How I Watch Sports Movies
The Replacements is on TV when I walk into the living room. I suffer through the last ten minutes, not because I’m particularly interested in character development (if you can call it that), but because of the score.
Not the scoreboard—the musical score.
It’s the fourth quarter of the game that could send the orange team to the playoffs, but they’re down 17-0. After a scolding from the coach and several tiffs among teammates, a pulsing bass line kicks in at 121 beats per minute, accompanied by a moaning electric guitar. The players storm the field with renewed faith in the football gods. The music volume skyrockets as the camera pans to a screaming crowd, then flashes to the booth where Madden is rambling some useless commentary. The referee’s voice thunders through the stadium.
Then the song changes. Still 121 beats per minute, but it sounds faster because the high hats crescendo and the snares decrescendo. An atonal synthesizer creeps in, competing for the melody, but it lasts only a few seconds before an abrupt break. Turns out #34 has taken a hit and broken his knee. Predictably, a hush falls upon the fans that just seconds before were frantic. After a thoughtless speech by #34 to Keanu Reeves—which ended with an uninspiring “Finish what you started, Shane”—the music resumes at 118 beats per minute.
It’s an intense sound. The drums are dominant, but a siren-like chorus of strings takes over just a few measures into the new motif—syncopated against the boom of the reverberated snares, and changing chromatically from a D-sharp to an E to signify heightened drama. The cheerleaders’ routine matches the new movement perfectly. In the lower register, the brass section sneaks in and becomes more prominent with every fall, every fumble, every profanity from the coach’s mouth, until the last staccato G-sharp resounds and the cheerleaders freeze in their final pose.
Something happened. I missed it, but it was dramatic. I know because the music has changed. It speeds up to about 129. The only instrumentation is an a cappella tribal drum meant to signify war-like rivalry between teams. It lasts only five or six seconds before more measures of rest.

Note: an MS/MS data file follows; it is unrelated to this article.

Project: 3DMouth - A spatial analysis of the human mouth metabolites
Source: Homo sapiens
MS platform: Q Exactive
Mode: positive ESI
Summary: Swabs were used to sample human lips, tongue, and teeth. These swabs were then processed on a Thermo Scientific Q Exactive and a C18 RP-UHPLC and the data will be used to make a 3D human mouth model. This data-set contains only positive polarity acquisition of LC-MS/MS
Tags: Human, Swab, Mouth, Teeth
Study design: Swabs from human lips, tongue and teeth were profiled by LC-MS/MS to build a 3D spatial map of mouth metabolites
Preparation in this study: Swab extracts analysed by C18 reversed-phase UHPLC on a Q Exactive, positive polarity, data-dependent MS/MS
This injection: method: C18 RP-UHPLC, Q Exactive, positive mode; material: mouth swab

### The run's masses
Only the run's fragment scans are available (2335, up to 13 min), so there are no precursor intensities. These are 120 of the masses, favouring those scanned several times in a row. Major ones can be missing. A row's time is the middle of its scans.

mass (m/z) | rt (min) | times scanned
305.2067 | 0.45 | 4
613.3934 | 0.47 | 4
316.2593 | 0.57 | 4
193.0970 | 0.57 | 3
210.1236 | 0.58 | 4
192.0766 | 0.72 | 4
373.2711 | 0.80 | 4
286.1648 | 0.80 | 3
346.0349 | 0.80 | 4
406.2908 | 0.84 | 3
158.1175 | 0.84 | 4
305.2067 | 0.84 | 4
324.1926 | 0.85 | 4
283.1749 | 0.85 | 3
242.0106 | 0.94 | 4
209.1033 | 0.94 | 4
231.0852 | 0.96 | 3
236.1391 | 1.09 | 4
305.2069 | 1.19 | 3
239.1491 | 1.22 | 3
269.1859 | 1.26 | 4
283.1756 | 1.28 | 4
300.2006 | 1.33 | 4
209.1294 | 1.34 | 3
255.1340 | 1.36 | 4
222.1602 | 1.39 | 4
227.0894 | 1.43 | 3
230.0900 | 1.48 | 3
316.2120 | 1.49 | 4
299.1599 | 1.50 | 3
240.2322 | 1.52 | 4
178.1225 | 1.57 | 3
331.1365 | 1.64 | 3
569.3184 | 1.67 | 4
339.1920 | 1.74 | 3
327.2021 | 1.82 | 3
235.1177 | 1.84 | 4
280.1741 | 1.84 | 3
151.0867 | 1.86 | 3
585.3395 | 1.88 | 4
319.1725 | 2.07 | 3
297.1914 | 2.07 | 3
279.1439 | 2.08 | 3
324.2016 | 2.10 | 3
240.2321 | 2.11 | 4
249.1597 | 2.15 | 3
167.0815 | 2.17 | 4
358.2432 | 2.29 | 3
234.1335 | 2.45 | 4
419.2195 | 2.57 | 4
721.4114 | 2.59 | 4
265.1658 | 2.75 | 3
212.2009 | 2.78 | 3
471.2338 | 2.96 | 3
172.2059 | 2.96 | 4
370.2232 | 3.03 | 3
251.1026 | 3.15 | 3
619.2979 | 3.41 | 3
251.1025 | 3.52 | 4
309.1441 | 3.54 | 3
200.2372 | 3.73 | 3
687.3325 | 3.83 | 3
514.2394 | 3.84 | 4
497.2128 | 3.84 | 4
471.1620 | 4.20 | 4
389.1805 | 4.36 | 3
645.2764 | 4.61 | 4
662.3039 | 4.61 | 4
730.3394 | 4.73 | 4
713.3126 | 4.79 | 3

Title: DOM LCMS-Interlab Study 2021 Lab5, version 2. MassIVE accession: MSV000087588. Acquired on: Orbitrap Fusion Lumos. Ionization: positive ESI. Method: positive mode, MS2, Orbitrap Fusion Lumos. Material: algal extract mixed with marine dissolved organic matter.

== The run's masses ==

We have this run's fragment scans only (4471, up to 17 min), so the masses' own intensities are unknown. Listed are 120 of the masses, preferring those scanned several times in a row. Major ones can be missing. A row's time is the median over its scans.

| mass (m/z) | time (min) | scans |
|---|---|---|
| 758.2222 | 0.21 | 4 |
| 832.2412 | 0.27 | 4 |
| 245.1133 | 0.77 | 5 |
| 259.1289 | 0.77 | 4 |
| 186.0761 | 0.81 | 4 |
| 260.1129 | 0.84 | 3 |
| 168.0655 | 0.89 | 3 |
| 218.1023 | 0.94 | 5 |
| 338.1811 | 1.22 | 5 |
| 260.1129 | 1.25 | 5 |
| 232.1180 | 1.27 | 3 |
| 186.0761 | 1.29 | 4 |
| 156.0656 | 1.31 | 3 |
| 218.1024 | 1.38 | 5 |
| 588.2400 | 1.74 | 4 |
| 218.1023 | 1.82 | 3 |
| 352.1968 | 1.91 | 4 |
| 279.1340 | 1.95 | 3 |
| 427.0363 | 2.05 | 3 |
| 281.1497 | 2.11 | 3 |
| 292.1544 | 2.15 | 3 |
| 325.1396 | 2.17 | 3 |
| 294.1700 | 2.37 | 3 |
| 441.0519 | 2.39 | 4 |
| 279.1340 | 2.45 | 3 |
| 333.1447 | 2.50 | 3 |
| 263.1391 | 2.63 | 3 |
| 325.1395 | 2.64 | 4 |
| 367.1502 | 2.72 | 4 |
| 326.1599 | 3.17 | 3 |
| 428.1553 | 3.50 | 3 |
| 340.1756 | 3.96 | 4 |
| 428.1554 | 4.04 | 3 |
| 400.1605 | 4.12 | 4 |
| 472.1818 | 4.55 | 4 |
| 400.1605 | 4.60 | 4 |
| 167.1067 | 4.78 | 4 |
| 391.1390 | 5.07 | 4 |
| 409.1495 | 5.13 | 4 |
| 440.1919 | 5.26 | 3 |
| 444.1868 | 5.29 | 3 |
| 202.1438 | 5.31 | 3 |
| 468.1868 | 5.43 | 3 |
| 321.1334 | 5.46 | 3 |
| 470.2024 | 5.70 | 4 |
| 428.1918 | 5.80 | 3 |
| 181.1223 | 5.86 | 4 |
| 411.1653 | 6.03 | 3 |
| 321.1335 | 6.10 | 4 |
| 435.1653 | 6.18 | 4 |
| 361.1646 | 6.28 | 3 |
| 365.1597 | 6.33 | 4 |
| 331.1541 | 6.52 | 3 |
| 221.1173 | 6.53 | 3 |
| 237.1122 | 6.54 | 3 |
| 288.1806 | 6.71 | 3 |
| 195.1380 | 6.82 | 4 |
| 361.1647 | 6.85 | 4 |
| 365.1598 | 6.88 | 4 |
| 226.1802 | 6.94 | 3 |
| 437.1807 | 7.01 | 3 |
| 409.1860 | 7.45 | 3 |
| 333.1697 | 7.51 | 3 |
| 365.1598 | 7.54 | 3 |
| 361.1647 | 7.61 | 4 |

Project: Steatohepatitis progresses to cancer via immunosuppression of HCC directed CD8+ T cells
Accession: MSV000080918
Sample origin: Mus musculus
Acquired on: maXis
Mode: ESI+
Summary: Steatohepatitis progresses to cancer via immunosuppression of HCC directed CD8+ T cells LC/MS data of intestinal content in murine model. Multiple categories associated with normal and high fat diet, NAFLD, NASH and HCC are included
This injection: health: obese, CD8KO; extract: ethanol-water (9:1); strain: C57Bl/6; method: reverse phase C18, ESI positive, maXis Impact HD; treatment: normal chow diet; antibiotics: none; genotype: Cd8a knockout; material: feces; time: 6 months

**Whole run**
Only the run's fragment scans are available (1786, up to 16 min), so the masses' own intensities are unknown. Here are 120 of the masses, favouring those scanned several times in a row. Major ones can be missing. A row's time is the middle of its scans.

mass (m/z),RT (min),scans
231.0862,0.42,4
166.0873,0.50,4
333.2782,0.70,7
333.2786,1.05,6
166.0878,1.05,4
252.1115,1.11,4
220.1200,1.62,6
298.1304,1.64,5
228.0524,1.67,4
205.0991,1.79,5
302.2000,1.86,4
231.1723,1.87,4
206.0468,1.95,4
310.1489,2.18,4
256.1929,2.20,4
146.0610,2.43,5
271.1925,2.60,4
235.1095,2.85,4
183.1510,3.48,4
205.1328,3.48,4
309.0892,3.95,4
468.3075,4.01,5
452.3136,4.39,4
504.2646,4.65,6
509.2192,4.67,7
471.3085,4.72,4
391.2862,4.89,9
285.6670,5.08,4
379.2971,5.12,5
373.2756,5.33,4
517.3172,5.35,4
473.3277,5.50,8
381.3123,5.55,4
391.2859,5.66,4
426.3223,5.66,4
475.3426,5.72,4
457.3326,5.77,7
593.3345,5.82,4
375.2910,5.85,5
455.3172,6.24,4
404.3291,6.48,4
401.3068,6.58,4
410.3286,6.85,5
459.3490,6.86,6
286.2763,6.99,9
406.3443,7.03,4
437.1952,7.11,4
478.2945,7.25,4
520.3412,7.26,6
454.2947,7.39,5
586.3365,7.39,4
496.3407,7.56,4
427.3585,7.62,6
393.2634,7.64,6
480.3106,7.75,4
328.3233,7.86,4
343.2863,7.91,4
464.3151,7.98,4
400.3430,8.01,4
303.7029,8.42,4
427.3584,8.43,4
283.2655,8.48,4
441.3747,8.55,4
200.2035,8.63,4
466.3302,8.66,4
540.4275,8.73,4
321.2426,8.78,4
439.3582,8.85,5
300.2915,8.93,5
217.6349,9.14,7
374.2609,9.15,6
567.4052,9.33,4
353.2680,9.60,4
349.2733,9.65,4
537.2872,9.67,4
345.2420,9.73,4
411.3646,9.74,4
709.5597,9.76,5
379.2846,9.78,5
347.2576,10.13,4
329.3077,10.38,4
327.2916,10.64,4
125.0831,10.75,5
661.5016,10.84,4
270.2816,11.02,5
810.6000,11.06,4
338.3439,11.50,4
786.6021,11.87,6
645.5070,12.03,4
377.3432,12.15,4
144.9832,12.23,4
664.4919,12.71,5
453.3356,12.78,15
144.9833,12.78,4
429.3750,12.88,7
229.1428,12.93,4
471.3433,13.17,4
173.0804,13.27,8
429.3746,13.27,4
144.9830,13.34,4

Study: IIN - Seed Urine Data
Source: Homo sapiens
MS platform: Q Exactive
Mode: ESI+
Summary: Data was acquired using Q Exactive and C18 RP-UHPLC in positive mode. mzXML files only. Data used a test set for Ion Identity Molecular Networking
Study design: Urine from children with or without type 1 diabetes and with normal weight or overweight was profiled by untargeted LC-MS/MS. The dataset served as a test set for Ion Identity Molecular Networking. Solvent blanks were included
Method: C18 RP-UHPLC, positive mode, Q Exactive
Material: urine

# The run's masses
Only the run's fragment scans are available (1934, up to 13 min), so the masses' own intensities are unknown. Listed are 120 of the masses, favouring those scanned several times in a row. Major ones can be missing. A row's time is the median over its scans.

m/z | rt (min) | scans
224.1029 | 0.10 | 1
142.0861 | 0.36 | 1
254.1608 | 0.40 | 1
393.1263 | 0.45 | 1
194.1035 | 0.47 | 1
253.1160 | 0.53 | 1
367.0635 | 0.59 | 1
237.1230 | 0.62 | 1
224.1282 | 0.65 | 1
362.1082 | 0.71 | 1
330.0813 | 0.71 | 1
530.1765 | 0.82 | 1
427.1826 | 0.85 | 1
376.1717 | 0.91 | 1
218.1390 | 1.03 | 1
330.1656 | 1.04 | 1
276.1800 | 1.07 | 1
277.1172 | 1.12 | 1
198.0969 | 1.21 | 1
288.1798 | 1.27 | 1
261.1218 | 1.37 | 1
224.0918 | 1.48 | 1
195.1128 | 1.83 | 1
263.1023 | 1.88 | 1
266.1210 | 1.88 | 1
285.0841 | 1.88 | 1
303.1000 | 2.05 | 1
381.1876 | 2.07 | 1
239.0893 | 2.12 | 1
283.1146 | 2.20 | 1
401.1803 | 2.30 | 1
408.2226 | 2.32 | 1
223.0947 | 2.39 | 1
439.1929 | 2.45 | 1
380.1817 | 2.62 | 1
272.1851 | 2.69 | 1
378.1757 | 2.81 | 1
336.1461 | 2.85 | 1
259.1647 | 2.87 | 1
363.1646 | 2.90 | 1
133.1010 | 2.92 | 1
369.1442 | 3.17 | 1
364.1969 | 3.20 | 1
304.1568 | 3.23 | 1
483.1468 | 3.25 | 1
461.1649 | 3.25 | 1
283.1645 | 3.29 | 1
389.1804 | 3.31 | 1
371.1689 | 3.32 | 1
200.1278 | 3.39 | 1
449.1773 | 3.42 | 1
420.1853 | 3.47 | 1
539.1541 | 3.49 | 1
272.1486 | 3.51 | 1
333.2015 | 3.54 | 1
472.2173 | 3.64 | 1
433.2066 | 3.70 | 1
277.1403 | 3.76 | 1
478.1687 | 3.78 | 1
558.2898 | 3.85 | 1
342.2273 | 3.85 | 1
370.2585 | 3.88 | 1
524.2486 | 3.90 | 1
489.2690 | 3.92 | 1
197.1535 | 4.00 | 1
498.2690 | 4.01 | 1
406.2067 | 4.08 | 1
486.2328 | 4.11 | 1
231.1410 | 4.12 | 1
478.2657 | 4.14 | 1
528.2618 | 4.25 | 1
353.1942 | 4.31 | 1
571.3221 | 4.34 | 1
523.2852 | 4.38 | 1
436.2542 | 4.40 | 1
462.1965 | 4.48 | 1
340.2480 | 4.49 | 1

A winded Keanu huddles so he can give another stale speech that ends with “Chicks dig scars. Glory lasts forever.” I roll my eyes. Electric guitars slow the beat to 93—less rushed, more intense—undoubtedly an indicator of slow-motion scenes to come. Drums drop out when the moment’s meant to be a nail-biter, but the bass line and synthesizers remain, thumping steadily beneath terribly written, terribly acted dialogue. The crowd’s chant contrasts rhythmically with the score to heighten the suspense and create an air of chaos and disorder.
After a slow-mo tackle, the score returns to 120 BPM with electric guitars on melody and high hats driving the rhythm. The musical interlude lasts only eight to ten seconds, until yet another sudden break brought on by a reverberated snare.
I think the orange team is winning.
After another half-dozen breaks in the score, the fast-paced music returns. An 80s-esque synthesizer howls under a triumphant brass melody in B minor. A second synthesizer—a cross between a bumblebee and an alarm clock—takes precedence, with a three-note accompaniment on strings.
When #86 makes the winning touchdown, the music increases several decibels, as does the volume of the crowd. The synthesizer drops out and electric guitars take over, bringing back a major key—a happier sound. An old man screams, “I knew you could do it, you beautiful son of a bitch!” Then the orange team dowses the coach with ice. I guess the orange team is going to the playoffs.
Vocals come in about eight measures into the new piece—a baritone voice. Sounds like the lead singer from Collective Soul. Keanu kisses his busty cheerleader girlfriend as the vocals soar above the crowd. The camera does the typical spin-around-the-happy-couple shot, then pans to players congratulating each other in various forms—smiles, finger points, butt slaps. All in slow motion.
From nowhere, Donna Summer’s “I Will Survive” resounds. We watch the orange team celebrate their underdog victory by dancing an uncoordinated version of the electric slide. The coach smiles, the crowd roars, the couples kiss, the credits roll.
Ah yes, nothing like a sports movie.